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Monday, March 26, 2012

BiGCaT: Protein Structure

The last two weeks I have been busy with a course I gave last week (2x two hours lectures, 2x three hours practical) on Protein Structure. I had slides from last year at my disposal, but added some stuff, including a pointer to Google Play's page for the Jmol Android App (cool stuff!). The content involved the basic links between primary, secondary, tertiary, and quarternary structure.

At Maastricht University we use problem-based learning, and the topics for the students of this block (two bachelor studies) were aging and immunology. Interesting, because as a chemist I have limited background in these fields. Other content in this bioinformatics course done by our BiGCaT group involved SNPs, and I found a few interesting examples. As protein structure visualization tool, the course is using Yasara, a great tool, but next year I will prefer to use Bioclipse.

For the aging topic, I found a protein encoded by the WRN gene involved in Werner's Syndrome. I do not believe they found the actual cause of this disease yet, but that just makes it more interesting. The 3AAF structure in the PDB database (which, BTW, gets really slow when the USA wakes up), is associated with two SNPs:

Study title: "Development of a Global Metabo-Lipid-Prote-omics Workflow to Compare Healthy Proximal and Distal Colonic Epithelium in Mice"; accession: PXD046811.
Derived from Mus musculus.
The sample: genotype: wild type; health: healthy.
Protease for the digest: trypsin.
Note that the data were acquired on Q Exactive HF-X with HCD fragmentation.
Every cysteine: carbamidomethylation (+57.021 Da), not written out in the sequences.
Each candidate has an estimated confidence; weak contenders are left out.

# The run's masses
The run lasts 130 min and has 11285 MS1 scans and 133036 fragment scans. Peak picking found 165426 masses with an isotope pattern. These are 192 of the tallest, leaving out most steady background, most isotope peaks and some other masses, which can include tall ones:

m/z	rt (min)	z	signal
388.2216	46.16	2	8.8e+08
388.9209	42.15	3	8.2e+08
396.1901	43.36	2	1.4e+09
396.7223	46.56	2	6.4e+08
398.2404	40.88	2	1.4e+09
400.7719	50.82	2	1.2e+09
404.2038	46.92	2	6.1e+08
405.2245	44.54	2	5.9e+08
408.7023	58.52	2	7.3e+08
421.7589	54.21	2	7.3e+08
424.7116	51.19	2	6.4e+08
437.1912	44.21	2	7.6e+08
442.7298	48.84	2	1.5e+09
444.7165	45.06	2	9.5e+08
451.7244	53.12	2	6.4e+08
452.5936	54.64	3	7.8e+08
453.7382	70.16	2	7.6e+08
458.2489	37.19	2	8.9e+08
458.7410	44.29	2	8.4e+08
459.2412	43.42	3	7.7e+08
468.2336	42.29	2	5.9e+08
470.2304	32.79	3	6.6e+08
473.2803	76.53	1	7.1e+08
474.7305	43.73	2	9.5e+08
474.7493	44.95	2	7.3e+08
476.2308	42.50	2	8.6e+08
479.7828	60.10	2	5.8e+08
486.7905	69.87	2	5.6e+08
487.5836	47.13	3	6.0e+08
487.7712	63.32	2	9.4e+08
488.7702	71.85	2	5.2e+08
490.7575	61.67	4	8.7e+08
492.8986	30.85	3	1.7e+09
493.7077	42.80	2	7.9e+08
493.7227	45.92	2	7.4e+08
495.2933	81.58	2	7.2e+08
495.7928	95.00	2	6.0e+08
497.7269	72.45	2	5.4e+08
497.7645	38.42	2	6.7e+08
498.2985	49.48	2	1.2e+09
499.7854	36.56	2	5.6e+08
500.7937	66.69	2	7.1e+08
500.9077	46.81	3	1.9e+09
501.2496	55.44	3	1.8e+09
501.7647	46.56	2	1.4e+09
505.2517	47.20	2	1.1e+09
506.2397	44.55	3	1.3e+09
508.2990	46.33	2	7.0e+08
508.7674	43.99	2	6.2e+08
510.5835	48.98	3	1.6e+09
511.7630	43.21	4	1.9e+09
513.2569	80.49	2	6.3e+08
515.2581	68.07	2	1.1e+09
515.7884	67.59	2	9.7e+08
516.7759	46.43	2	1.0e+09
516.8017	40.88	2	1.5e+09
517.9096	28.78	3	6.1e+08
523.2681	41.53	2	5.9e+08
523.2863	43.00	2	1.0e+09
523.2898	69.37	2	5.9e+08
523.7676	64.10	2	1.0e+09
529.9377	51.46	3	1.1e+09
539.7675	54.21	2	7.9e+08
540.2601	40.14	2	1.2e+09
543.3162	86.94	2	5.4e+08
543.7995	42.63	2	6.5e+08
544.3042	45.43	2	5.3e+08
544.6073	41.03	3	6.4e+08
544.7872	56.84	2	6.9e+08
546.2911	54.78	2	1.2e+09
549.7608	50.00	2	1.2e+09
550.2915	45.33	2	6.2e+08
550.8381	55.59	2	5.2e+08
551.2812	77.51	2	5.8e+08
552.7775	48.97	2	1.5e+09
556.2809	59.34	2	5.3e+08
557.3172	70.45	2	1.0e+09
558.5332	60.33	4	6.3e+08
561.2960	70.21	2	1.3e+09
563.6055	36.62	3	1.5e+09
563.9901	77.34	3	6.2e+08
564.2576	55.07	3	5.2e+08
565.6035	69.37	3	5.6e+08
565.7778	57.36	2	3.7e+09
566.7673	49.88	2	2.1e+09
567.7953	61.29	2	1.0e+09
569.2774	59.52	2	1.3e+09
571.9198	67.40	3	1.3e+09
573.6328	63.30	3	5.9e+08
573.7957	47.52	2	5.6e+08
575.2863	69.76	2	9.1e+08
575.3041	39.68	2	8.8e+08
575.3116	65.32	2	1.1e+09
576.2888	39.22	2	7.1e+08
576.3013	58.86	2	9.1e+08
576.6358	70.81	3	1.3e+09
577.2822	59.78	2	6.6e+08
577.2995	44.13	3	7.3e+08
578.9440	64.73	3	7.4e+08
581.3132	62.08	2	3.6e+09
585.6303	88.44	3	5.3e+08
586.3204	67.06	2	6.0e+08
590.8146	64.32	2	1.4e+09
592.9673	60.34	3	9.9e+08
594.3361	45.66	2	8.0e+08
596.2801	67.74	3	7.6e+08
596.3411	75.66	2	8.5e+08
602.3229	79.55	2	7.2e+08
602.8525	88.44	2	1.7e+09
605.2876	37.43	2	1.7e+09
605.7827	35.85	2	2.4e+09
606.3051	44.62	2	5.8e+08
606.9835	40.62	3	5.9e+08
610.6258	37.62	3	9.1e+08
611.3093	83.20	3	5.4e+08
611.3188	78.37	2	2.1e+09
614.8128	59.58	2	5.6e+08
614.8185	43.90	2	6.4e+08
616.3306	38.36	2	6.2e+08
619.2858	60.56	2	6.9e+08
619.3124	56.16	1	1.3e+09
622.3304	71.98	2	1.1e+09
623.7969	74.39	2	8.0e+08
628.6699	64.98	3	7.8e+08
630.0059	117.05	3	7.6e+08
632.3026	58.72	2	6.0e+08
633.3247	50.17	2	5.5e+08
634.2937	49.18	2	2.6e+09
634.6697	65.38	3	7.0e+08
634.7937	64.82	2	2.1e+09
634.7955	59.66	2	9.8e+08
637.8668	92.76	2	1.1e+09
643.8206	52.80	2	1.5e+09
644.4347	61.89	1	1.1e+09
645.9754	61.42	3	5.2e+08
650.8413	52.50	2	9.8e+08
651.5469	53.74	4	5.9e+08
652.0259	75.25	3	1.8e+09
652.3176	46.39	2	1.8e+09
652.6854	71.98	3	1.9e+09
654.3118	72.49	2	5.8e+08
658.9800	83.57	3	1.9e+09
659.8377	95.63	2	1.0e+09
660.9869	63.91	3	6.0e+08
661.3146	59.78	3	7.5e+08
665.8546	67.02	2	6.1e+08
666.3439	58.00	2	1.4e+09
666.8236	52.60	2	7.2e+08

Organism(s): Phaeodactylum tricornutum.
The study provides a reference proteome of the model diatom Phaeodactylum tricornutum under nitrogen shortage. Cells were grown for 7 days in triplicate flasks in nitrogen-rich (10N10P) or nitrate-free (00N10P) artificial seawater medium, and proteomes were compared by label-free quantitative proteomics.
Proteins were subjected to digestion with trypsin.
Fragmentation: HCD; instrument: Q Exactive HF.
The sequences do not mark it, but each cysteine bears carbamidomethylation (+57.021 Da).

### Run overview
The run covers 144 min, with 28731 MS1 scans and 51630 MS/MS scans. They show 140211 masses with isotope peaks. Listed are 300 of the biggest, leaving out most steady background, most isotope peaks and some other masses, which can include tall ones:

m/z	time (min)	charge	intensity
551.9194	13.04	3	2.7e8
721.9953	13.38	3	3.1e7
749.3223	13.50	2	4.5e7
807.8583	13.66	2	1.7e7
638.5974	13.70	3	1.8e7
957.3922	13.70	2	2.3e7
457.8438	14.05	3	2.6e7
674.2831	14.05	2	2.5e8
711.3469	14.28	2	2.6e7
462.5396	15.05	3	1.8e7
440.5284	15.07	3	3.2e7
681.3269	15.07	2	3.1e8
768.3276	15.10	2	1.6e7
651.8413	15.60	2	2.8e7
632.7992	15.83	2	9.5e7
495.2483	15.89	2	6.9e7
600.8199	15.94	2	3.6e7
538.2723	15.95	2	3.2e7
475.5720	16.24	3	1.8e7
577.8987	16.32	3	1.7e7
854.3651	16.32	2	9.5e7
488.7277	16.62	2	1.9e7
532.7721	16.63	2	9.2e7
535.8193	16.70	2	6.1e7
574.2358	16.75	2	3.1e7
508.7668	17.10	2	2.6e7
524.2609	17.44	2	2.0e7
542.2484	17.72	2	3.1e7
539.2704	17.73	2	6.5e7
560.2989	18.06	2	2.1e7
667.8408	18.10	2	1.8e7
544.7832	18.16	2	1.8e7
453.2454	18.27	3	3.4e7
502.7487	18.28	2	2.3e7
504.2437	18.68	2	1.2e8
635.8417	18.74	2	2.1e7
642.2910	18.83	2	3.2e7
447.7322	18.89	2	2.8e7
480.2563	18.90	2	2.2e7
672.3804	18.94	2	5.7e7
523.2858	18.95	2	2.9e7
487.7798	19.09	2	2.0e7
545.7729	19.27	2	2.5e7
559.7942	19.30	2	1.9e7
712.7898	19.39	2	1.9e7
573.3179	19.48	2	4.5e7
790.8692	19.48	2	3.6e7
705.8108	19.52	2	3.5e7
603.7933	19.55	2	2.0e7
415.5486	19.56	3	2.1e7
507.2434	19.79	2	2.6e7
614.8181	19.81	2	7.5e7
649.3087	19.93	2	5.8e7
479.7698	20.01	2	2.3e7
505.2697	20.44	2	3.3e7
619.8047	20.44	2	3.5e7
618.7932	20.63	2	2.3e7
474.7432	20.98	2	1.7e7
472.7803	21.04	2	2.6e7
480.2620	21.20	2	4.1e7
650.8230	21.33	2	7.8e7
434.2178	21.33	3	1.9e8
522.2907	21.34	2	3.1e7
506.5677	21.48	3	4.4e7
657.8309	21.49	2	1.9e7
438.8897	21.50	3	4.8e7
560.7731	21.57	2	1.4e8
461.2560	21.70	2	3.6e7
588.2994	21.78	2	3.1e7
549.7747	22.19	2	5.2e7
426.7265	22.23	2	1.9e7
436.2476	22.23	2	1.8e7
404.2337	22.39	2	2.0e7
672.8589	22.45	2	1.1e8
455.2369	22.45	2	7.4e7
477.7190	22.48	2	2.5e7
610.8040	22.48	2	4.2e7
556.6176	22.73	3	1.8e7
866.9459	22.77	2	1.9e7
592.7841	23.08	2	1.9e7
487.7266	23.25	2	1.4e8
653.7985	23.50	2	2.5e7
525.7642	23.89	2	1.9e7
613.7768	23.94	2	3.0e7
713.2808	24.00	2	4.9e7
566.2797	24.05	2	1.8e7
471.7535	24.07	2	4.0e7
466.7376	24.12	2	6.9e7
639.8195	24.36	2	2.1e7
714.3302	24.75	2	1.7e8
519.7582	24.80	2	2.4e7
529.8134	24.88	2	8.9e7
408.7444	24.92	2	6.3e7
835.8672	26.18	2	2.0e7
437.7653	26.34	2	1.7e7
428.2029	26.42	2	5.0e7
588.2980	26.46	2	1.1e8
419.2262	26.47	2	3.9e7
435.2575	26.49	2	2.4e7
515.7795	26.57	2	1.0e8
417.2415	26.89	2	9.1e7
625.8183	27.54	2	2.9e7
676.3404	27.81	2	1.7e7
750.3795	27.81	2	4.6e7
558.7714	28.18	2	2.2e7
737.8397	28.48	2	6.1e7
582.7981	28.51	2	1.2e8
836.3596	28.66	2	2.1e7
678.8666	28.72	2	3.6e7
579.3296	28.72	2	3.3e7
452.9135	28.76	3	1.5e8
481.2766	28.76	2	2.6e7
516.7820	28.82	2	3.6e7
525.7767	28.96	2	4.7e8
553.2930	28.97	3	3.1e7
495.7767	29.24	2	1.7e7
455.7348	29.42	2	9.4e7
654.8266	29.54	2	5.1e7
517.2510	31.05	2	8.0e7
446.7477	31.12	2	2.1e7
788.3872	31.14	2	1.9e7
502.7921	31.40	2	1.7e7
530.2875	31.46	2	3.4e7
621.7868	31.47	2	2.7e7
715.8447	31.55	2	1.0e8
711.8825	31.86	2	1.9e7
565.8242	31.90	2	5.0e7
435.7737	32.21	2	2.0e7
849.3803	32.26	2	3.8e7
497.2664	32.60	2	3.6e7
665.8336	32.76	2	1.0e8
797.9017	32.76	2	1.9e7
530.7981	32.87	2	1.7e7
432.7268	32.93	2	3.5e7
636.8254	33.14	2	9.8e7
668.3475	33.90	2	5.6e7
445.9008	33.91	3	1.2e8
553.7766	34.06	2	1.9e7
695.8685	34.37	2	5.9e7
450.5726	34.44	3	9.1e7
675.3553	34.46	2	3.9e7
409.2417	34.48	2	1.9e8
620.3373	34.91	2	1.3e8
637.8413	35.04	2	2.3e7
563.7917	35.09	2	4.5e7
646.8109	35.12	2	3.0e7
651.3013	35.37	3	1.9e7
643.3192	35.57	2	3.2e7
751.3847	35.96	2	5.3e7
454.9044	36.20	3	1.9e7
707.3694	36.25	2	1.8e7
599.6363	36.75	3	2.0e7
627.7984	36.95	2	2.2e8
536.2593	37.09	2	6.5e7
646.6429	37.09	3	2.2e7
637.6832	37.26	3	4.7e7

So, it wasn't more than logical that I had the students visualize the residues and ask them to hypothesize which of the two was more likely to affect DNA binding:


Also very interesting to look at in this structure, is the π-π stacking by which this protein structure binds to the DNA:


OK, you really need to look at this yourself in 3D, but you see the Tyr and Phe binding to the DNA bases here :)

So, next year, one of these exercises will basically become a Bioclipse plugin with a nice cheat sheet. I also plan to finally write that plugin that educates people in the Jmol scripting language. Who wants to team up for that?

The other students got to look at the 3O4L structure (thanx to Patrick for the great topic!), which is a beautiful complex of protein structures from a normal cell (green and blue) and a T-cell (yellow and red):


In the middle is a small peptide (element colors), broken down by the normal cell from a Epstein-Barr virus. The membrane-bound protein parts are missing, but if you just imagine two huge cells on the left and right of this!

The red and yellow part are very similar structures, with a really nice S-S bond holding together the two subunits (all S-S bonds are depicted in magenta):


And this simple complex has many variants on the T-cell receptor side, allowing our human body to adapt to all sorts of viruses, etc. This is what life looks like! Isn't chemistry amazing!